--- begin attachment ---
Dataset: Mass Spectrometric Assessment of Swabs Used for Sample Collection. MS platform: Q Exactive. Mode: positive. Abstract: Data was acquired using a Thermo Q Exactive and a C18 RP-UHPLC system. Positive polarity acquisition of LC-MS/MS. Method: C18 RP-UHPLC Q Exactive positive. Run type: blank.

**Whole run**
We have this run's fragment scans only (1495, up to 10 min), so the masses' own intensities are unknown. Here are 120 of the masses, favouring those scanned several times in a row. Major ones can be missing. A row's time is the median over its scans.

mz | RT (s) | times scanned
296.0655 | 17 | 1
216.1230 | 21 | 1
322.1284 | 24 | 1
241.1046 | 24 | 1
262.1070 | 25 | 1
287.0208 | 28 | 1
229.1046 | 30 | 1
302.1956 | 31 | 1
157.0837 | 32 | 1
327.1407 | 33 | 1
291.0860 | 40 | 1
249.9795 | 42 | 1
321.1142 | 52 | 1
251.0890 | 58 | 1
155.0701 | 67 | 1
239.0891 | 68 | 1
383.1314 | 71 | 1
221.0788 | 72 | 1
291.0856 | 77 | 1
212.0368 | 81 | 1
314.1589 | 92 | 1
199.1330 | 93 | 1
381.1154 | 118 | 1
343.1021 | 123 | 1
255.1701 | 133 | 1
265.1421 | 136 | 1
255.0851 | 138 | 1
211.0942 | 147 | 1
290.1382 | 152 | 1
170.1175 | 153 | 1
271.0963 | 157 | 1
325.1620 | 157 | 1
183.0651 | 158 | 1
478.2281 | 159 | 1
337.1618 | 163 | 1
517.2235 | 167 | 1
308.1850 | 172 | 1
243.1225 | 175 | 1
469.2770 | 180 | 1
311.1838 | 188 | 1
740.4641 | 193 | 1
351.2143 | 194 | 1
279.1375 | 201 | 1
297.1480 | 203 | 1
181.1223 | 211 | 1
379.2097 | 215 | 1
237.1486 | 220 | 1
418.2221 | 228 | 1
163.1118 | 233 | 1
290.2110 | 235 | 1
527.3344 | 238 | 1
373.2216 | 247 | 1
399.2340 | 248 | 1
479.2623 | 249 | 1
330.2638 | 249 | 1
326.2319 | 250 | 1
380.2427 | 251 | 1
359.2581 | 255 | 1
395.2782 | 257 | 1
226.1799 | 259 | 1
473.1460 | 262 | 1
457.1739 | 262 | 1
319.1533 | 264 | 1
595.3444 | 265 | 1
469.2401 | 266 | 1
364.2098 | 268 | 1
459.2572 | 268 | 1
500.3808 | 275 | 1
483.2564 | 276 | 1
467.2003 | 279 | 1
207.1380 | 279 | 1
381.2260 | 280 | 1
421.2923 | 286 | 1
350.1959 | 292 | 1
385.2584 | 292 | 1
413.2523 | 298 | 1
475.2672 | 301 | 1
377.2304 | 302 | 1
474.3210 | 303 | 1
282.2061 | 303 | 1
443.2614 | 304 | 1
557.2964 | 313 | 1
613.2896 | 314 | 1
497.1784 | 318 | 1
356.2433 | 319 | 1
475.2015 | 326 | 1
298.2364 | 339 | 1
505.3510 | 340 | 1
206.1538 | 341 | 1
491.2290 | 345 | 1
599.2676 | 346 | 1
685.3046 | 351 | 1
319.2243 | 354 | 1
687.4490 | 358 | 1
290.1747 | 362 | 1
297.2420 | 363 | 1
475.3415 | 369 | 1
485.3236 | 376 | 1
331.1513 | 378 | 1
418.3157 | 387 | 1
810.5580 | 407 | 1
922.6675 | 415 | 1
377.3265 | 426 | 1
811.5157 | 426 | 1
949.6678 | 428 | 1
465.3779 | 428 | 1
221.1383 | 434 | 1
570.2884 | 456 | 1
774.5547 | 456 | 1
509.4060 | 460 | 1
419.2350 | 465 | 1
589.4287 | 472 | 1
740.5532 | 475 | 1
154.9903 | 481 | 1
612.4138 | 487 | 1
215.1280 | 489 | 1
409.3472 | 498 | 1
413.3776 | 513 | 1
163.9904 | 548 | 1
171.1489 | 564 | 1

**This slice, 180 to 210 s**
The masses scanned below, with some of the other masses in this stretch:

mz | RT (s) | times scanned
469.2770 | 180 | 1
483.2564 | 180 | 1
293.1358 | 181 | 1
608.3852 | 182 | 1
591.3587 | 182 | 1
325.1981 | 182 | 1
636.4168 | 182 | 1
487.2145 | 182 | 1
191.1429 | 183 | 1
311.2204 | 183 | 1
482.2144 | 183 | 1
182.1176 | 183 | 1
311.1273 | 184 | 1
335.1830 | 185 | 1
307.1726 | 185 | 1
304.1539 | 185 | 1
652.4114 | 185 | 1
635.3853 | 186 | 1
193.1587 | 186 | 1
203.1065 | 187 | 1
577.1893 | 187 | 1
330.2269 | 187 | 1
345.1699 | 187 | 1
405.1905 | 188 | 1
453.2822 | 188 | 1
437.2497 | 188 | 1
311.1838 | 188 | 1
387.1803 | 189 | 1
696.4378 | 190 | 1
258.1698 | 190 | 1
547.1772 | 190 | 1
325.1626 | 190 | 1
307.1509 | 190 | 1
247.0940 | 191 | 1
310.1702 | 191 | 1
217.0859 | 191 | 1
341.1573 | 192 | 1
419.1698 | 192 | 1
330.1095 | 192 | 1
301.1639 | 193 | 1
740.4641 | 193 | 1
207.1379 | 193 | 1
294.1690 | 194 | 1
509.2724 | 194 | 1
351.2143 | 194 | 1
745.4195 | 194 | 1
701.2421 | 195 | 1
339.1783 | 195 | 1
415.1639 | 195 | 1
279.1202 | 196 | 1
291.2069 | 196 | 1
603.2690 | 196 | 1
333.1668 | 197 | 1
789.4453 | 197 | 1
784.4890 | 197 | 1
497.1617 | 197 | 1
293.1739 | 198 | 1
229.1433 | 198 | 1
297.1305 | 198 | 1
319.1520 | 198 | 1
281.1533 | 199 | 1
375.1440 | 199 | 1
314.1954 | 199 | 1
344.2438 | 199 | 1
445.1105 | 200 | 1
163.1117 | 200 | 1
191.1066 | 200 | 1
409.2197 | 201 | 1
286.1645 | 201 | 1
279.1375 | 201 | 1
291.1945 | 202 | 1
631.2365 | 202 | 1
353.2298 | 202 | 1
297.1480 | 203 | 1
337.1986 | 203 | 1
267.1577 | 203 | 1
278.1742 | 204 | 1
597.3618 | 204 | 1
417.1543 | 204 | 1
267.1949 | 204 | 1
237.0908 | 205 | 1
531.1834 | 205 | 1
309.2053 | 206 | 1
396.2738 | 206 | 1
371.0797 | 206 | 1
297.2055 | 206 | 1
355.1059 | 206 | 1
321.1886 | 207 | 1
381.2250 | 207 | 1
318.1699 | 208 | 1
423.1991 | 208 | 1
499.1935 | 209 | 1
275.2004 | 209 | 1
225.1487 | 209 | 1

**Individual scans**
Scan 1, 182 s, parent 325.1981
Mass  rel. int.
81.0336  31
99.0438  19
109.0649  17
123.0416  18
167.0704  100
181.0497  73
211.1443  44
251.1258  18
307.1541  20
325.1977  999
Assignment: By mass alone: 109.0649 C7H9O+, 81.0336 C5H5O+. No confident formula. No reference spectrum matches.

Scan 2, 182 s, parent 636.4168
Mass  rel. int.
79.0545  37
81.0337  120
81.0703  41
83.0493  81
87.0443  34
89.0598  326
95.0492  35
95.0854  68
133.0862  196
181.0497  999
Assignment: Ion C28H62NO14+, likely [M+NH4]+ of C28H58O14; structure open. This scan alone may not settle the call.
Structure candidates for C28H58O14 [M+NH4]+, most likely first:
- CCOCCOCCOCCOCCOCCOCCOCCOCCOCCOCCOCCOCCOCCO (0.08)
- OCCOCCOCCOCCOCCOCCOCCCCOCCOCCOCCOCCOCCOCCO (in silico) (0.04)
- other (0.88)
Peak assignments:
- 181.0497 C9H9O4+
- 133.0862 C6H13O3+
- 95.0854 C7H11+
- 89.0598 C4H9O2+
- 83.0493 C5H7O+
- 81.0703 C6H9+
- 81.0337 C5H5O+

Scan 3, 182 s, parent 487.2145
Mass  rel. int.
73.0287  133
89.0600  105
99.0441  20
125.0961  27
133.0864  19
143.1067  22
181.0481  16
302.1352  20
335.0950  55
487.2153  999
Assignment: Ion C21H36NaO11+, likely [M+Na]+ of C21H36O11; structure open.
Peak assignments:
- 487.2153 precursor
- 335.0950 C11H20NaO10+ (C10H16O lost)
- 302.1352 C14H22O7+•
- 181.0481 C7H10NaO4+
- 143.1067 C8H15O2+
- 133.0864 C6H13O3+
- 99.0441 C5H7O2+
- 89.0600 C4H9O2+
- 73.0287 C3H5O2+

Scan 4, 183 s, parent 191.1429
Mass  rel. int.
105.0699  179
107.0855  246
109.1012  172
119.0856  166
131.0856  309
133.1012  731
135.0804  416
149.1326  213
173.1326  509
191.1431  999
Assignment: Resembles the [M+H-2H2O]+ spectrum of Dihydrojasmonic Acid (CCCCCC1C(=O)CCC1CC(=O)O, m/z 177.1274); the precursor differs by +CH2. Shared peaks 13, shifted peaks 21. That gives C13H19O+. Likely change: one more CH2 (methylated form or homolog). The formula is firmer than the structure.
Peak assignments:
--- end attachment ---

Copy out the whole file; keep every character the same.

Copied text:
Dataset: Mass Spectrometric Assessment of Swabs Used for Sample Collection. MS platform: Q Exactive. Mode: positive. Abstract: Data was acquired using a Thermo Q Exactive and a C18 RP-UHPLC system. Positive polarity acquisition of LC-MS/MS. Method: C18 RP-UHPLC Q Exactive positive. Run type: blank.

**Whole run**
We have this run's fragment scans only (1495, up to 10 min), so the masses' own intensities are unknown. Here are 120 of the masses, favouring those scanned several times in a row. Major ones can be missing. A row's time is the median over its scans.

mz | RT (s) | times scanned
296.0655 | 17 | 1
216.1230 | 21 | 1
322.1284 | 24 | 1
241.1046 | 24 | 1
262.1070 | 25 | 1
287.0208 | 28 | 1
229.1046 | 30 | 1
302.1956 | 31 | 1
157.0837 | 32 | 1
327.1407 | 33 | 1
291.0860 | 40 | 1
249.9795 | 42 | 1
321.1142 | 52 | 1
251.0890 | 58 | 1
155.0701 | 67 | 1
239.0891 | 68 | 1
383.1314 | 71 | 1
221.0788 | 72 | 1
291.0856 | 77 | 1
212.0368 | 81 | 1
314.1589 | 92 | 1
199.1330 | 93 | 1
381.1154 | 118 | 1
343.1021 | 123 | 1
255.1701 | 133 | 1
265.1421 | 136 | 1
255.0851 | 138 | 1
211.0942 | 147 | 1
290.1382 | 152 | 1
170.1175 | 153 | 1
271.0963 | 157 | 1
325.1620 | 157 | 1
183.0651 | 158 | 1
478.2281 | 159 | 1
337.1618 | 163 | 1
517.2235 | 167 | 1
308.1850 | 172 | 1
243.1225 | 175 | 1
469.2770 | 180 | 1
311.1838 | 188 | 1
740.4641 | 193 | 1
351.2143 | 194 | 1
279.1375 | 201 | 1
297.1480 | 203 | 1
181.1223 | 211 | 1
379.2097 | 215 | 1
237.1486 | 220 | 1
418.2221 | 228 | 1
163.1118 | 233 | 1
290.2110 | 235 | 1
527.3344 | 238 | 1
373.2216 | 247 | 1
399.2340 | 248 | 1
479.2623 | 249 | 1
330.2638 | 249 | 1
326.2319 | 250 | 1
380.2427 | 251 | 1
359.2581 | 255 | 1
395.2782 | 257 | 1
226.1799 | 259 | 1
473.1460 | 262 | 1
457.1739 | 262 | 1
319.1533 | 264 | 1
595.3444 | 265 | 1
469.2401 | 266 | 1
364.2098 | 268 | 1
459.2572 | 268 | 1
500.3808 | 275 | 1
483.2564 | 276 | 1
467.2003 | 279 | 1
207.1380 | 279 | 1
381.2260 | 280 | 1
421.2923 | 286 | 1
350.1959 | 292 | 1
385.2584 | 292 | 1
413.2523 | 298 | 1
475.2672 | 301 | 1
377.2304 | 302 | 1
474.3210 | 303 | 1
282.2061 | 303 | 1
443.2614 | 304 | 1
557.2964 | 313 | 1
613.2896 | 314 | 1
497.1784 | 318 | 1
356.2433 | 319 | 1
475.2015 | 326 | 1
298.2364 | 339 | 1
505.3510 | 340 | 1
206.1538 | 341 | 1
491.2290 | 345 | 1
599.2676 | 346 | 1
685.3046 | 351 | 1
319.2243 | 354 | 1
687.4490 | 358 | 1
290.1747 | 362 | 1
297.2420 | 363 | 1
475.3415 | 369 | 1
485.3236 | 376 | 1
331.1513 | 378 | 1
418.3157 | 387 | 1
810.5580 | 407 | 1
922.6675 | 415 | 1
377.3265 | 426 | 1
811.5157 | 426 | 1
949.6678 | 428 | 1
465.3779 | 428 | 1
221.1383 | 434 | 1
570.2884 | 456 | 1
774.5547 | 456 | 1
509.4060 | 460 | 1
419.2350 | 465 | 1
589.4287 | 472 | 1
740.5532 | 475 | 1
154.9903 | 481 | 1
612.4138 | 487 | 1
215.1280 | 489 | 1
409.3472 | 498 | 1
413.3776 | 513 | 1
163.9904 | 548 | 1
171.1489 | 564 | 1

**This slice, 180 to 210 s**
The masses scanned below, with some of the other masses in this stretch:

mz | RT (s) | times scanned
469.2770 | 180 | 1
483.2564 | 180 | 1
293.1358 | 181 | 1
608.3852 | 182 | 1
591.3587 | 182 | 1
325.1981 | 182 | 1
636.4168 | 182 | 1
487.2145 | 182 | 1
191.1429 | 183 | 1
311.2204 | 183 | 1
482.2144 | 183 | 1
182.1176 | 183 | 1
311.1273 | 184 | 1
335.1830 | 185 | 1
307.1726 | 185 | 1
304.1539 | 185 | 1
652.4114 | 185 | 1
635.3853 | 186 | 1
193.1587 | 186 | 1
203.1065 | 187 | 1
577.1893 | 187 | 1
330.2269 | 187 | 1
345.1699 | 187 | 1
405.1905 | 188 | 1
453.2822 | 188 | 1
437.2497 | 188 | 1
311.1838 | 188 | 1
387.1803 | 189 | 1
696.4378 | 190 | 1
258.1698 | 190 | 1
547.1772 | 190 | 1
325.1626 | 190 | 1
307.1509 | 190 | 1
247.0940 | 191 | 1
310.1702 | 191 | 1
217.0859 | 191 | 1
341.1573 | 192 | 1
419.1698 | 192 | 1
330.1095 | 192 | 1
301.1639 | 193 | 1
740.4641 | 193 | 1
207.1379 | 193 | 1
294.1690 | 194 | 1
509.2724 | 194 | 1
351.2143 | 194 | 1
745.4195 | 194 | 1
701.2421 | 195 | 1
339.1783 | 195 | 1
415.1639 | 195 | 1
279.1202 | 196 | 1
291.2069 | 196 | 1
603.2690 | 196 | 1
333.1668 | 197 | 1
789.4453 | 197 | 1
784.4890 | 197 | 1
497.1617 | 197 | 1
293.1739 | 198 | 1
229.1433 | 198 | 1
297.1305 | 198 | 1
319.1520 | 198 | 1
281.1533 | 199 | 1
375.1440 | 199 | 1
314.1954 | 199 | 1
344.2438 | 199 | 1
445.1105 | 200 | 1
163.1117 | 200 | 1
191.1066 | 200 | 1
409.2197 | 201 | 1
286.1645 | 201 | 1
279.1375 | 201 | 1
291.1945 | 202 | 1
631.2365 | 202 | 1
353.2298 | 202 | 1
297.1480 | 203 | 1
337.1986 | 203 | 1
267.1577 | 203 | 1
278.1742 | 204 | 1
597.3618 | 204 | 1
417.1543 | 204 | 1
267.1949 | 204 | 1
237.0908 | 205 | 1
531.1834 | 205 | 1
309.2053 | 206 | 1
396.2738 | 206 | 1
371.0797 | 206 | 1
297.2055 | 206 | 1
355.1059 | 206 | 1
321.1886 | 207 | 1
381.2250 | 207 | 1
318.1699 | 208 | 1
423.1991 | 208 | 1
499.1935 | 209 | 1
275.2004 | 209 | 1
225.1487 | 209 | 1

**Individual scans**
Scan 1, 182 s, parent 325.1981
Mass  rel. int.
81.0336  31
99.0438  19
109.0649  17
123.0416  18
167.0704  100
181.0497  73
211.1443  44
251.1258  18
307.1541  20
325.1977  999
Assignment: By mass alone: 109.0649 C7H9O+, 81.0336 C5H5O+. No confident formula. No reference spectrum matches.

Scan 2, 182 s, parent 636.4168
Mass  rel. int.
79.0545  37
81.0337  120
81.0703  41
83.0493  81
87.0443  34
89.0598  326
95.0492  35
95.0854  68
133.0862  196
181.0497  999
Assignment: Ion C28H62NO14+, likely [M+NH4]+ of C28H58O14; structure open. This scan alone may not settle the call.
Structure candidates for C28H58O14 [M+NH4]+, most likely first:
- CCOCCOCCOCCOCCOCCOCCOCCOCCOCCOCCOCCOCCOCCO (0.08)
- OCCOCCOCCOCCOCCOCCOCCCCOCCOCCOCCOCCOCCOCCO (in silico) (0.04)
- other (0.88)
Peak assignments:
- 181.0497 C9H9O4+
- 133.0862 C6H13O3+
- 95.0854 C7H11+
- 89.0598 C4H9O2+
- 83.0493 C5H7O+
- 81.0703 C6H9+
- 81.0337 C5H5O+

Scan 3, 182 s, parent 487.2145
Mass  rel. int.
73.0287  133
89.0600  105
99.0441  20
125.0961  27
133.0864  19
143.1067  22
181.0481  16
302.1352  20
335.0950  55
487.2153  999
Assignment: Ion C21H36NaO11+, likely [M+Na]+ of C21H36O11; structure open.
Peak assignments:
- 487.2153 precursor
- 335.0950 C11H20NaO10+ (C10H16O lost)
- 302.1352 C14H22O7+•
- 181.0481 C7H10NaO4+
- 143.1067 C8H15O2+
- 133.0864 C6H13O3+
- 99.0441 C5H7O2+
- 89.0600 C4H9O2+
- 73.0287 C3H5O2+

Scan 4, 183 s, parent 191.1429
Mass  rel. int.
105.0699  179
107.0855  246
109.1012  172
119.0856  166
131.0856  309
133.1012  731
135.0804  416
149.1326  213
173.1326  509
191.1431  999
Assignment: Resembles the [M+H-2H2O]+ spectrum of Dihydrojasmonic Acid (CCCCCC1C(=O)CCC1CC(=O)O, m/z 177.1274); the precursor differs by +CH2. Shared peaks 13, shifted peaks 21. That gives C13H19O+. Likely change: one more CH2 (methylated form or homolog). The formula is firmer than the structure.
Peak assignments: